Benchmarking LanceDB

Benchmarking LanceDB

7 min read

I came upon a blog post yesterday benchmarking LanceDB. The numbers looked very surprising to me, so I decided to do a quick investigation on my own. First, I want to express gratitude to the post’s author for taking the time to do a run down and publishing their results. Running these benchmarks is often a tedious exercise in chasing down details and analyzing tradeoffs. If we feel something was missed in a benchmark of LanceDB, I believe it’s the fault of our documentation and not the fault of the author.

TL;DR: LanceDB is fast, and achieves <20ms latencies (going as low as 1 ms) across all configurations in the GIST-1M benchmark dataset.

Benchmark setup

We use the same GIST-1M dataset referred to in the original benchmark. This can be found at the source: (gist.tar.gz).

The benchmarks shown in this post were performed on a 2022 Macbook Pro (M2 Max). When using LanceDB, hardware can make a difference. Because LanceDB is primarily disk-based for both indexing and storage, it benefits greatly from a fast disk — it’s highly recommended to use an SSD instead of older HDDs. While most other vector DBs that use in-memory indexes are sensitive to the amount of RAM, LanceDB is much less memory-intensive.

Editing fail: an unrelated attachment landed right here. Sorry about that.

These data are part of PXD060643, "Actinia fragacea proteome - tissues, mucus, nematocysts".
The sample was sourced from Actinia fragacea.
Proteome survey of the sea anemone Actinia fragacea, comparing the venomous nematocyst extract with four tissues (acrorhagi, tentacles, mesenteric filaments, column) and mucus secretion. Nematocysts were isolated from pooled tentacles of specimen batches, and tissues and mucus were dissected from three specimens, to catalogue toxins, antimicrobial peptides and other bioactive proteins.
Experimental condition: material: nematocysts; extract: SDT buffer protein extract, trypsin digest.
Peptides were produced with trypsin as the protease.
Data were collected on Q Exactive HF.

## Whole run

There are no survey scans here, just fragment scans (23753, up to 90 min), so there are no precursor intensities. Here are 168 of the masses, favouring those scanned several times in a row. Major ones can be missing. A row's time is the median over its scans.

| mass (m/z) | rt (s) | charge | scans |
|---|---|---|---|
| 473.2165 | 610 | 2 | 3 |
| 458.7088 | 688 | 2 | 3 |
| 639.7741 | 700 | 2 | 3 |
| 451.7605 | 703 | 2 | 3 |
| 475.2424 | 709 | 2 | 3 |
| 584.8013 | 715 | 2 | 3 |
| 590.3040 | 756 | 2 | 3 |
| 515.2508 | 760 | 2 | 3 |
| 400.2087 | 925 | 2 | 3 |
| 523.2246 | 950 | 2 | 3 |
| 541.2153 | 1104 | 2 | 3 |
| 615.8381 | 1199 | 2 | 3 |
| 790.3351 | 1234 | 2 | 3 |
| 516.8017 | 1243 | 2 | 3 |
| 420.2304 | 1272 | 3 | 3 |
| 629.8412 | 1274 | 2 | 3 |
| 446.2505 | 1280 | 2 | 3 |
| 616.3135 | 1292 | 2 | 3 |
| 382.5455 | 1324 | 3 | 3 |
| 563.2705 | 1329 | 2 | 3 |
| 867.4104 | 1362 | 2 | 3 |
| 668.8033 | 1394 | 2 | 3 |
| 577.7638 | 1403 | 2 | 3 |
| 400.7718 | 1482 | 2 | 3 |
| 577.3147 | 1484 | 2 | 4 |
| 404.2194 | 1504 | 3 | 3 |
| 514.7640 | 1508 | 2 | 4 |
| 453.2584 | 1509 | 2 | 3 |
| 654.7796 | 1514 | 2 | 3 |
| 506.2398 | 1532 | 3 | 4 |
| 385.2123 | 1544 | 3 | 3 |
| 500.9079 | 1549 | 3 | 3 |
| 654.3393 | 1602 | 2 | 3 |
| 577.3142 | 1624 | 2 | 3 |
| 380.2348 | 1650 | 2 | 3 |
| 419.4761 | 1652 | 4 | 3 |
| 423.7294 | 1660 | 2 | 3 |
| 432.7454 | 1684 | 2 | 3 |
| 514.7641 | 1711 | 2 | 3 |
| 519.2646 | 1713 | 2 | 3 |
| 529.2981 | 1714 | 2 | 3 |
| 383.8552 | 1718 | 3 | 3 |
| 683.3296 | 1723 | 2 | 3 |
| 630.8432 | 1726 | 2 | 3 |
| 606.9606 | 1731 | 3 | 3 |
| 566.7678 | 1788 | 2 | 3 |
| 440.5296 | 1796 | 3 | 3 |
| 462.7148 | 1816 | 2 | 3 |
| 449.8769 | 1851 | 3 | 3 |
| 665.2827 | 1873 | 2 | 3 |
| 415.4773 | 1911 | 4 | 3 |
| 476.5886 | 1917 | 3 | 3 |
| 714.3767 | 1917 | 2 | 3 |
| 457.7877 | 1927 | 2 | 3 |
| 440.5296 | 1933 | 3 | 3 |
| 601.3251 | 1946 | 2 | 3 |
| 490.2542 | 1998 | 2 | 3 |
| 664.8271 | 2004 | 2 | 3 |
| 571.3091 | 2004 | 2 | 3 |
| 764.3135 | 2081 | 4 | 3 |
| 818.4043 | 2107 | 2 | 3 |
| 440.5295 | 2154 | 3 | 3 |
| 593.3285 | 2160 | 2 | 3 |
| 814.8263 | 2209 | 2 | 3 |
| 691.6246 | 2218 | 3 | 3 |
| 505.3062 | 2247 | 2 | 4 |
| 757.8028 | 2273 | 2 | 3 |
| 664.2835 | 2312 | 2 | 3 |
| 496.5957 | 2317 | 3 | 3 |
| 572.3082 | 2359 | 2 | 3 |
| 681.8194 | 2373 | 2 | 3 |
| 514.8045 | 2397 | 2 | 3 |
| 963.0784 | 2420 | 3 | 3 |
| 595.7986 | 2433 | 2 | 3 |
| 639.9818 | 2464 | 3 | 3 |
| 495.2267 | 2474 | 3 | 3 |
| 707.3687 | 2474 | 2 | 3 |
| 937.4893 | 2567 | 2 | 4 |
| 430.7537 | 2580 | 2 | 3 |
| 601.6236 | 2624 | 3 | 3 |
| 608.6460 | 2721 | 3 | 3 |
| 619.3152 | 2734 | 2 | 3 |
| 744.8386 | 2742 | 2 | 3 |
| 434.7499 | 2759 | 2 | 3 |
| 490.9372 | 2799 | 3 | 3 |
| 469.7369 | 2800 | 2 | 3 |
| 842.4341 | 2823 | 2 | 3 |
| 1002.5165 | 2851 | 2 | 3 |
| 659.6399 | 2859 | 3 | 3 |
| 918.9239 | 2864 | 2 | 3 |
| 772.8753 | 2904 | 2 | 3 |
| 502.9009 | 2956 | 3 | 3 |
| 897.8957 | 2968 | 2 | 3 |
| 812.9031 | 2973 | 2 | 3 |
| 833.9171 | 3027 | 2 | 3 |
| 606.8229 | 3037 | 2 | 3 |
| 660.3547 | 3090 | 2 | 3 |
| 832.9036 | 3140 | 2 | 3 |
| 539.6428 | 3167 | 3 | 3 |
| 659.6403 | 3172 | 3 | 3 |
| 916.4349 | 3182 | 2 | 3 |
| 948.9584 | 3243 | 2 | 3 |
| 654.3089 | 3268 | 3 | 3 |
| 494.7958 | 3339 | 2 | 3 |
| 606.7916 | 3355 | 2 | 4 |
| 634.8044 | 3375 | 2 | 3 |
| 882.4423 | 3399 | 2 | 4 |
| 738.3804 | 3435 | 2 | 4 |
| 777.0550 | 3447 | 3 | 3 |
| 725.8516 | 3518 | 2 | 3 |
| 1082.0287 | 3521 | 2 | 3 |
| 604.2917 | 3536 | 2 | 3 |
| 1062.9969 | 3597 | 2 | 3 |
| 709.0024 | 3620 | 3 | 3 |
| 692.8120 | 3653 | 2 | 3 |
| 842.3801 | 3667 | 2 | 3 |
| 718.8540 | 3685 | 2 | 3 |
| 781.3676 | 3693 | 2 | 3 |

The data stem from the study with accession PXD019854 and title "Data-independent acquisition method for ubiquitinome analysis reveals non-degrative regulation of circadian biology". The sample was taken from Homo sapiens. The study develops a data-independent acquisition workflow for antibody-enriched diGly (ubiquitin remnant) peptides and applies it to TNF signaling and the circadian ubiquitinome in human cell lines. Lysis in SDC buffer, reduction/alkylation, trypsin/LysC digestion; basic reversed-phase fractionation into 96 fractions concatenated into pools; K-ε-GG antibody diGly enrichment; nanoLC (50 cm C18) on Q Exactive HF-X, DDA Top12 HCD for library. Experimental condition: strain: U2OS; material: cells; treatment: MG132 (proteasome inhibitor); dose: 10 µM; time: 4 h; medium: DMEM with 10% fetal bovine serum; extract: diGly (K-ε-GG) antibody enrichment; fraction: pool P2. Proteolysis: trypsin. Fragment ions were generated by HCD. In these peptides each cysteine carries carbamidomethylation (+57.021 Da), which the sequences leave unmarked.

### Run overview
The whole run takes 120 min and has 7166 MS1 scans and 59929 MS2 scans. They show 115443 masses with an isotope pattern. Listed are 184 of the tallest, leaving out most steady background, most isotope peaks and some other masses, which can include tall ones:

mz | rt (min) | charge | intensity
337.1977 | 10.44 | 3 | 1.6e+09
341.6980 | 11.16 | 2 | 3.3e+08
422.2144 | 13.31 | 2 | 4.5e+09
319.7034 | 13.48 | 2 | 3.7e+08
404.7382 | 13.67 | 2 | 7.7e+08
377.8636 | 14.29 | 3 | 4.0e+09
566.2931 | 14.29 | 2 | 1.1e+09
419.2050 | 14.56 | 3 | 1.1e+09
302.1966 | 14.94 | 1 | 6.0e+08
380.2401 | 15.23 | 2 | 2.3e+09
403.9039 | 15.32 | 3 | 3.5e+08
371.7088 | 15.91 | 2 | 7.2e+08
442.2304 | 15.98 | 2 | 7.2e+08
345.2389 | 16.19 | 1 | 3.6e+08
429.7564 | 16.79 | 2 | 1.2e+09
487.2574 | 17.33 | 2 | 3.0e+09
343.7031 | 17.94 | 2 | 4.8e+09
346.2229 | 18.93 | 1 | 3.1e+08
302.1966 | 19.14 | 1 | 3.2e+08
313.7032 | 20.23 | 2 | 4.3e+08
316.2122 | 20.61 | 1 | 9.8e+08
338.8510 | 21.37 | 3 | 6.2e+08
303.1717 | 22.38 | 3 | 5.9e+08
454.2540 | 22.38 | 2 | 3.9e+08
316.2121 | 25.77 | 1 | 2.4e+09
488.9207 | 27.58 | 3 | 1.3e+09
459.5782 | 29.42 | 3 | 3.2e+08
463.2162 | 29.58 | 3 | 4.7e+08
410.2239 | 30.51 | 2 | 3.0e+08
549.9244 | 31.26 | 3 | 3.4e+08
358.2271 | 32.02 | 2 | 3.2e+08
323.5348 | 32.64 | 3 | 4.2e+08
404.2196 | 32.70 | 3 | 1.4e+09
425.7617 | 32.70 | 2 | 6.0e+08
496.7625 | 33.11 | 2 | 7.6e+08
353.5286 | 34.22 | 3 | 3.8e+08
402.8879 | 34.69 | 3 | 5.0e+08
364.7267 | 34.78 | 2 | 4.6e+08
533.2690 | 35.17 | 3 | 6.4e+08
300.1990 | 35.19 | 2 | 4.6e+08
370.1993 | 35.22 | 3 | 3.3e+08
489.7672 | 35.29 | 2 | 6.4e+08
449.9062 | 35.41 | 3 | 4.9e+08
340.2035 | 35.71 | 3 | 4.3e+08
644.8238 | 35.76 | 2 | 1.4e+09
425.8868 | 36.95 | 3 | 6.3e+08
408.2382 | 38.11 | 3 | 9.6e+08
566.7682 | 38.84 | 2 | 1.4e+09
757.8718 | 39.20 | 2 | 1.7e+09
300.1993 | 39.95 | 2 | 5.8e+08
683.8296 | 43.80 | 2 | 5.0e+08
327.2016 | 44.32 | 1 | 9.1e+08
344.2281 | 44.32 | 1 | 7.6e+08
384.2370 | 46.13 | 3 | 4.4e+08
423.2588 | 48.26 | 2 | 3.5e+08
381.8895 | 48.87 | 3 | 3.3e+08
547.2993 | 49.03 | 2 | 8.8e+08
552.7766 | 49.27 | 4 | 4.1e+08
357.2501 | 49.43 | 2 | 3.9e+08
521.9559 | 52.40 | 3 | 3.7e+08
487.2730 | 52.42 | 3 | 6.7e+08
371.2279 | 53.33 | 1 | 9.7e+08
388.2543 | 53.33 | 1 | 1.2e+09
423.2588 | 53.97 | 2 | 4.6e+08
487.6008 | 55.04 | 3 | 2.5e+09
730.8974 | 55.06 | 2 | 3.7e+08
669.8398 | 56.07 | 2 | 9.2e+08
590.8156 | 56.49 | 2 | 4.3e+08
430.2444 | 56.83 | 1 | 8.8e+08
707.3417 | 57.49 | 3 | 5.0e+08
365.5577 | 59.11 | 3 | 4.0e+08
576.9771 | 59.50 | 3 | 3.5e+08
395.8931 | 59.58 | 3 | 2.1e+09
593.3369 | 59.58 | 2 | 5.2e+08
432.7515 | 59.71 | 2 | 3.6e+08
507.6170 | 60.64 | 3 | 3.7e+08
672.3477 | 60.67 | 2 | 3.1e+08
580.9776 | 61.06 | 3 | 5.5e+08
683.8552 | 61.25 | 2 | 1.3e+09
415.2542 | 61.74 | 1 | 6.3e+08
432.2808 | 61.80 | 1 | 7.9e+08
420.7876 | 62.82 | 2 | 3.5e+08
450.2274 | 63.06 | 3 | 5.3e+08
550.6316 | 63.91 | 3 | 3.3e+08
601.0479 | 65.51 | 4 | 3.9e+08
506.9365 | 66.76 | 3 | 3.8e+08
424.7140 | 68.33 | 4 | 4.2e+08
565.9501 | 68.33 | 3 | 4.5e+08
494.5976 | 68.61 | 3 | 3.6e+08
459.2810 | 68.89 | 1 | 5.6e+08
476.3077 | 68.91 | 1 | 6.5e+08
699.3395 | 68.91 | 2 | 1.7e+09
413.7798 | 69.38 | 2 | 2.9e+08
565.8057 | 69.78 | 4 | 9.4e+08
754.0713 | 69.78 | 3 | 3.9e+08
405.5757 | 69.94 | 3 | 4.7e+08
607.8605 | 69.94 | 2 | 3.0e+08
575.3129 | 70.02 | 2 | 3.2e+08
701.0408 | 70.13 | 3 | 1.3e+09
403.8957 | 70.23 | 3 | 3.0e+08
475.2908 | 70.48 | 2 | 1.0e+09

The original blog post used v0.3.1of LanceDB. Because the system is continually improving, I ran these benchmarks using the latest LanceDB v0.3.6 (and latest lance python v0.8.21).

You can find the code to reproduce the benchmarks here.

  • Download gist.tar.gzfrom the source and unzip
  • Generate Lance datasets using the script:
  • Database vectors:
./ ./gist/gist_base.fvecs ./.lancedb/gist1m.lance -g 1024 -m 50000 -d 960
  • Query vectors:
./ ./gist/gist_query.fvecs ./.lancedb/gist_query.lance -g 1024 -m 50000 -d 960 -n 1000
  • Create index with 256 partitions and 120 subvectors:
./ ./.lancedb/gist1m.lance -i 256 -p 120
  • Run the benchmark for recall@1:
./ ./.lancedb/gist1m.lance results.csv -i 256 -p 120 -q ./.lancedb/gist_query.lance -k 1

The benchmark results will be output to results.csv .


The original post set the num_partitionsas 256 or 512, and num_sub_vectorsas either 120 or 240. Across all combinations, the blog post reported >1000 sec indexing times using a T4 GPU, which was surprising. In addition, at this scale, a GPU really isn’t necessary for indexing. On my macbook, I timed the indexing job using just my CPU, for a total wall time on the order of 1 minute:

The wall time for ivf256 and pq120 is roughly one minute

Even without a GPU, the indexing times should be fast enough on a dataset of size 1M.